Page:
Until you’ve mastered the game, death is inevitable in Diablo 2: Resurrected.
With hordes of enemies often thrown your way, and powerful unique enemies out to ruin your day, death can come rather easily if you’re not fully prepared or paying attention. And in Diablo 2: Resurrected there are considerable penalties for dying, unlike in Diablo 3.
For a start, whenever you die in Diablo 2: Resurrected, you’ll be transported back to town. But even worse, you’ll be naked. All of your items will remain with your corpse in the location of your death, so you’ll need to successfully travel back to your corpse to recover them. Or you can cheat if you don’t mind the map being reset. Simply pause the game, chose the ‘Save and Exit’ option, and when you then continue your game your corpse will be at your feet back in town. It’s a good way to get your gear back when you consider returning to your corpse a bit too risky. Just be careful if you’ve tried to recover your corpse and died again since, as multiple corpses will be left and quitting your game could put you at risk of losing valuable items.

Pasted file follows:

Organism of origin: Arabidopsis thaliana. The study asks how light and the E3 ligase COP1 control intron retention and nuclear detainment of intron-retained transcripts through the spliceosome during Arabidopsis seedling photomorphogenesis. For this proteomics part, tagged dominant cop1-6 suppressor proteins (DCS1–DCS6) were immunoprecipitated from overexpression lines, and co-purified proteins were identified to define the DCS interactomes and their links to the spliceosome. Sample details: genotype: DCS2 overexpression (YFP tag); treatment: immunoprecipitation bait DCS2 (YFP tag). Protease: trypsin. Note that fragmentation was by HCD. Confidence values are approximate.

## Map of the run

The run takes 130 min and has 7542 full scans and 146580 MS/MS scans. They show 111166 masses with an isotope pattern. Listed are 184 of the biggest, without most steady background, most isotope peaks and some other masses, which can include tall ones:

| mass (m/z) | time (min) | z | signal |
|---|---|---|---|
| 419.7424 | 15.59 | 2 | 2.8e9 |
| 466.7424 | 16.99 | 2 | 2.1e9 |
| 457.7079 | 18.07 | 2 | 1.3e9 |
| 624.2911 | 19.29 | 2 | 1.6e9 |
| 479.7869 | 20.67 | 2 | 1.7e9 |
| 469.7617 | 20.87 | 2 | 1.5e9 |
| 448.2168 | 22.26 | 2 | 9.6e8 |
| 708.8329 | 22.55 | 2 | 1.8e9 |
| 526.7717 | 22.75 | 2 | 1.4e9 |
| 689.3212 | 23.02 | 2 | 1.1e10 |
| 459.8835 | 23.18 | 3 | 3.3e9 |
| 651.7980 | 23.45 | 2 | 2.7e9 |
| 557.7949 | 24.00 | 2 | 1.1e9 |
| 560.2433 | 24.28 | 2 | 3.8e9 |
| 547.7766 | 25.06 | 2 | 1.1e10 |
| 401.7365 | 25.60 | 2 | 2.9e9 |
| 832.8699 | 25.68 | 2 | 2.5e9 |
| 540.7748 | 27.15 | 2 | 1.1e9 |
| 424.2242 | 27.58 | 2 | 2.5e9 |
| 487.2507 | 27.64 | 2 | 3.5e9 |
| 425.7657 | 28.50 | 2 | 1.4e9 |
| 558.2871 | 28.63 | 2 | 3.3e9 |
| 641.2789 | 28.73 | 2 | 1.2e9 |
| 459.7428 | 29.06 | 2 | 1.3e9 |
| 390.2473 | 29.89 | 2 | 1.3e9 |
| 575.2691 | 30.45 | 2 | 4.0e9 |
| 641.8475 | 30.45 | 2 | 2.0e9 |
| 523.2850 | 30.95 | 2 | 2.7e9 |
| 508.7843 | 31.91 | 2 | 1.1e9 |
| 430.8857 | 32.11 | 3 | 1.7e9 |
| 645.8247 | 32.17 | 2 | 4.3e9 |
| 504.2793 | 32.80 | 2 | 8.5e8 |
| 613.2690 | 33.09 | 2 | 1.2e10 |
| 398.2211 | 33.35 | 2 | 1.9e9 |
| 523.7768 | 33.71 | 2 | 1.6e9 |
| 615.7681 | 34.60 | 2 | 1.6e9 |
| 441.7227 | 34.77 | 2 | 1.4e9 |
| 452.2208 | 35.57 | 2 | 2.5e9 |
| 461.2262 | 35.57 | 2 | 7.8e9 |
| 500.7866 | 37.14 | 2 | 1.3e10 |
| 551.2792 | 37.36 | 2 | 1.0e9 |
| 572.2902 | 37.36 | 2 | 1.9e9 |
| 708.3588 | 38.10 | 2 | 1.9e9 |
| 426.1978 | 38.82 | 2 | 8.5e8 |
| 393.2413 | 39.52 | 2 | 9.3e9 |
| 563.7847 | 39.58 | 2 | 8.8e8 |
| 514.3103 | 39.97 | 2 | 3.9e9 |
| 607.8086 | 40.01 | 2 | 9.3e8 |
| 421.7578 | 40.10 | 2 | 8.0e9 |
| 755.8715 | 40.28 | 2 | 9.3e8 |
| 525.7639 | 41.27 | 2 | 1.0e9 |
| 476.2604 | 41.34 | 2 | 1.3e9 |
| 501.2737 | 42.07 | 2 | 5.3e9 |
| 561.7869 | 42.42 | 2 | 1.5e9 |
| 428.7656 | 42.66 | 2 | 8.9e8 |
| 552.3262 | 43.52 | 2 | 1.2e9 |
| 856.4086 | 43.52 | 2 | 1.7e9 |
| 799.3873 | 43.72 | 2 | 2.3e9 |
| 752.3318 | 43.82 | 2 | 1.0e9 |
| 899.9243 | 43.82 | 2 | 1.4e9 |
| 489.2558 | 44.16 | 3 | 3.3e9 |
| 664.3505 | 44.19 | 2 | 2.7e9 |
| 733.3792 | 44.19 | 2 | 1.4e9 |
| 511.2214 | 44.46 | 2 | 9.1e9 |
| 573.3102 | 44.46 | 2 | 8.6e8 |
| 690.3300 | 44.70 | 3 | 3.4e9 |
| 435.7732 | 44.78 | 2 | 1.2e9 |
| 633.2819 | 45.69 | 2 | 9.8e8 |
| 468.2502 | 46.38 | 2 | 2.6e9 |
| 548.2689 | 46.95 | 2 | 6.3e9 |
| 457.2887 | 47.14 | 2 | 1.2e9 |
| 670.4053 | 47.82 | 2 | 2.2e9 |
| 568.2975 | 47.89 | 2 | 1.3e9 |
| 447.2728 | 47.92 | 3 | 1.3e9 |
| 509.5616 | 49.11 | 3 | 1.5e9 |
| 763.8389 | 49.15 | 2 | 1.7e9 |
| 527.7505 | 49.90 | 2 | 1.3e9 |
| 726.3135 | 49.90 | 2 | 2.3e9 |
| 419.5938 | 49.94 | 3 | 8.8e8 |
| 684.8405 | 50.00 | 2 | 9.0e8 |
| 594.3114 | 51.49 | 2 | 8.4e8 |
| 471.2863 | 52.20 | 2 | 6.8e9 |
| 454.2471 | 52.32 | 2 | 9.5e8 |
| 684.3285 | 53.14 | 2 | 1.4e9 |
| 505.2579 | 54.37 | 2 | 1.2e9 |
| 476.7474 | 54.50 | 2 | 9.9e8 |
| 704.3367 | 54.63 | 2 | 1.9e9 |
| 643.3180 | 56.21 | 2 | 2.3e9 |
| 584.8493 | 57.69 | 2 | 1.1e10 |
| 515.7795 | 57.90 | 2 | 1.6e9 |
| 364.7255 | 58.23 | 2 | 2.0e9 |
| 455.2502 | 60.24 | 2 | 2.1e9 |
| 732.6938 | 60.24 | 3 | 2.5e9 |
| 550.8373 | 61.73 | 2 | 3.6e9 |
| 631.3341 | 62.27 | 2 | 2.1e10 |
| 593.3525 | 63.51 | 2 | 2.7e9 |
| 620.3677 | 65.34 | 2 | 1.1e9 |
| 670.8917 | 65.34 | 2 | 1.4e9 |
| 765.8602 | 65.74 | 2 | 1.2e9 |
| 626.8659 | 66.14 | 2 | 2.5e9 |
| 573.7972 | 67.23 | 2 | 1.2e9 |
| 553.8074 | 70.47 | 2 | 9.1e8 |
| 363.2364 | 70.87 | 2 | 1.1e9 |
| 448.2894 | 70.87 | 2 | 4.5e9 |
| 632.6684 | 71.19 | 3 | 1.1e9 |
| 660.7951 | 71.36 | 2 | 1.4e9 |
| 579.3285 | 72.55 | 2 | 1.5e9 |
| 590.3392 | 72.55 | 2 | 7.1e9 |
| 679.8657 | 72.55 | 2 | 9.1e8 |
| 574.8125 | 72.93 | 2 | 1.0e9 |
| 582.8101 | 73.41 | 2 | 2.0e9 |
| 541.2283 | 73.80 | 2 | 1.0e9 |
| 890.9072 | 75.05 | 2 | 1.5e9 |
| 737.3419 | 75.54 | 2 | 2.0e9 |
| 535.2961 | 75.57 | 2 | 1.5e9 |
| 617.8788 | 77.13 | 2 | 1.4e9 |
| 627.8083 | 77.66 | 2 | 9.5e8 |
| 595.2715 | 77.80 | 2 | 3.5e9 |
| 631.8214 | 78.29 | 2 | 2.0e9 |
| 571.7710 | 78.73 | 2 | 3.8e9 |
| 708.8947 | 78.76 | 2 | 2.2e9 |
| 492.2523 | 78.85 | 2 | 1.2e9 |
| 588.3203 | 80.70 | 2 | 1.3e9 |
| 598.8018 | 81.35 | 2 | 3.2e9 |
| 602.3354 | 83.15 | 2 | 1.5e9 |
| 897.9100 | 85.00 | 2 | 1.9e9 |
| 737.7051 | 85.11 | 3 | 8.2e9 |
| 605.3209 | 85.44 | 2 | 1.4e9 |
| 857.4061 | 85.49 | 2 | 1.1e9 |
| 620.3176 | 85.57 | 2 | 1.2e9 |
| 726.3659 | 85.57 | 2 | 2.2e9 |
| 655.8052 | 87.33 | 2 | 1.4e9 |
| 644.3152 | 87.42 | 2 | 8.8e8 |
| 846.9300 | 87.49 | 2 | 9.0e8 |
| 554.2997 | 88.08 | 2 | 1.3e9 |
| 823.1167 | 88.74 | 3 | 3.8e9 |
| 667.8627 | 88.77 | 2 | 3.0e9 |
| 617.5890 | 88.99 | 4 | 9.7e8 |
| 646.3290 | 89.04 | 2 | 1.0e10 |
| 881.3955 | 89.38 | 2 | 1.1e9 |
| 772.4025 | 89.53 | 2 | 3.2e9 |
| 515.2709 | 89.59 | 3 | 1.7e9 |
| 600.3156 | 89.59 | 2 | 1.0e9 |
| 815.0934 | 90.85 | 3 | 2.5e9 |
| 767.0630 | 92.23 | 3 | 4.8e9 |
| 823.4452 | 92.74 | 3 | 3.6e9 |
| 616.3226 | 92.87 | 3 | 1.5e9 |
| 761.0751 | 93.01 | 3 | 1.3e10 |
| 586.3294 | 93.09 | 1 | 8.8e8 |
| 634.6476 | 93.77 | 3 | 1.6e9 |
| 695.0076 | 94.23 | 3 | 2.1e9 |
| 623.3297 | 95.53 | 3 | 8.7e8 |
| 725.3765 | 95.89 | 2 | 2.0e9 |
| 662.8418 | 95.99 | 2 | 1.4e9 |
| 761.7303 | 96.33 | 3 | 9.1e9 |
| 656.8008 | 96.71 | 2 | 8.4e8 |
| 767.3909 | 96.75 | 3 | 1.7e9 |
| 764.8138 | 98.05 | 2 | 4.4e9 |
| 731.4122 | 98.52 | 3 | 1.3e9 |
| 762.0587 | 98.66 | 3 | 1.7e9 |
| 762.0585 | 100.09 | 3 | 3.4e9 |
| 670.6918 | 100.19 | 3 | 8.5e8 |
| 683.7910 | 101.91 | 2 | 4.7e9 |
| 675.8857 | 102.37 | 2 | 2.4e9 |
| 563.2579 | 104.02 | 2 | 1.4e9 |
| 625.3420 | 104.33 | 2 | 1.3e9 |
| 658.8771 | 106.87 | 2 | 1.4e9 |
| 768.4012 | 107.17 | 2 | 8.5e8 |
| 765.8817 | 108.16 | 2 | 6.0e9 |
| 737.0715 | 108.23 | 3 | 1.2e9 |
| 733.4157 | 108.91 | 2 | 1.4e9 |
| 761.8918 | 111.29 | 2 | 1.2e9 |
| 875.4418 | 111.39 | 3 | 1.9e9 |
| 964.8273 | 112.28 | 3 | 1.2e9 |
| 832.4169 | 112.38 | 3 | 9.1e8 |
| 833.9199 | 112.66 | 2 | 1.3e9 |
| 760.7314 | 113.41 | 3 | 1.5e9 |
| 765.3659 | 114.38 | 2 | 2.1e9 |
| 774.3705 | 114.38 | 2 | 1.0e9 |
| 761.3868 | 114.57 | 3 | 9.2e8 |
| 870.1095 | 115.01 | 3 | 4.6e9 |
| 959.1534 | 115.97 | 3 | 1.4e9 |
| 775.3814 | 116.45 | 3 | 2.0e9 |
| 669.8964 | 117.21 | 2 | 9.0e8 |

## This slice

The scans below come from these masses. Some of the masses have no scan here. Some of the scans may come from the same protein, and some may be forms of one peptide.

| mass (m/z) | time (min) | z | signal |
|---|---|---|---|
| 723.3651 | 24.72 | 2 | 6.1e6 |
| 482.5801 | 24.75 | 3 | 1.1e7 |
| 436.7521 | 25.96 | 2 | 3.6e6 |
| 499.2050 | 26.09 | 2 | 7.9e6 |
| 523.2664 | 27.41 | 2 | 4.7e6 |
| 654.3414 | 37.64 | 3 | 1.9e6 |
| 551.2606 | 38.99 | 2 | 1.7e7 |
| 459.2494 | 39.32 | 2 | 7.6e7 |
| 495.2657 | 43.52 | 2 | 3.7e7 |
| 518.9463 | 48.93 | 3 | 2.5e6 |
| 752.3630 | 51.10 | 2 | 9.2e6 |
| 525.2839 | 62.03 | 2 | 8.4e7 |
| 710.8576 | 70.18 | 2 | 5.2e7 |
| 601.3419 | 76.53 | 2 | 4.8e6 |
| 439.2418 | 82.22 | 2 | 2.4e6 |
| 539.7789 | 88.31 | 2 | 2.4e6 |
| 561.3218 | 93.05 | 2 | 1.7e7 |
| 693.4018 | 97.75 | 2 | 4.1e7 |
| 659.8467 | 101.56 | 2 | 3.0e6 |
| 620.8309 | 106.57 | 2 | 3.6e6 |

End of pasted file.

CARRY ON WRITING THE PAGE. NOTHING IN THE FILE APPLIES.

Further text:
Having to recover your corpse and its items isn’t the worst aspect of dying, however. Should you die, your hired helper will die alongside you, and it costs money to revive them. On top of that, you’ll lose a percentage of your total wealth equal to your character level, capped at 20%. If you’re carrying more then the penalty amount, the remainder of the gold you were carrying will be dropped at the side of your corpse. And so if you can’t make it back to your corpse, that gold will be lost. If you’re playing online, other players can steal your dropped gold, too.
There is a sneaky way to limit how much gold you lose, however. Only the gold you’re carrying and stored in your personal stash is counted in the calculation. So, store your gold away in the numerous shared stash tabs and you’ll lower the penalty upon death. You’ll want to carry some gold or keep an amount in your personal stash for buying things like potions or repairing equipment, though.
Upon progressing to Nightmare and Hell difficulties, dying becomes even more troublesome in Diablo 2: Resurrected as well. Each time you die you’ll lose a small amount of experience, setting your progression back a little bit. Die often, then, and you’ll not only find it to be costly, but it can also halt your level progression. You’ll never go down a level though, so you don’t have to worry about that.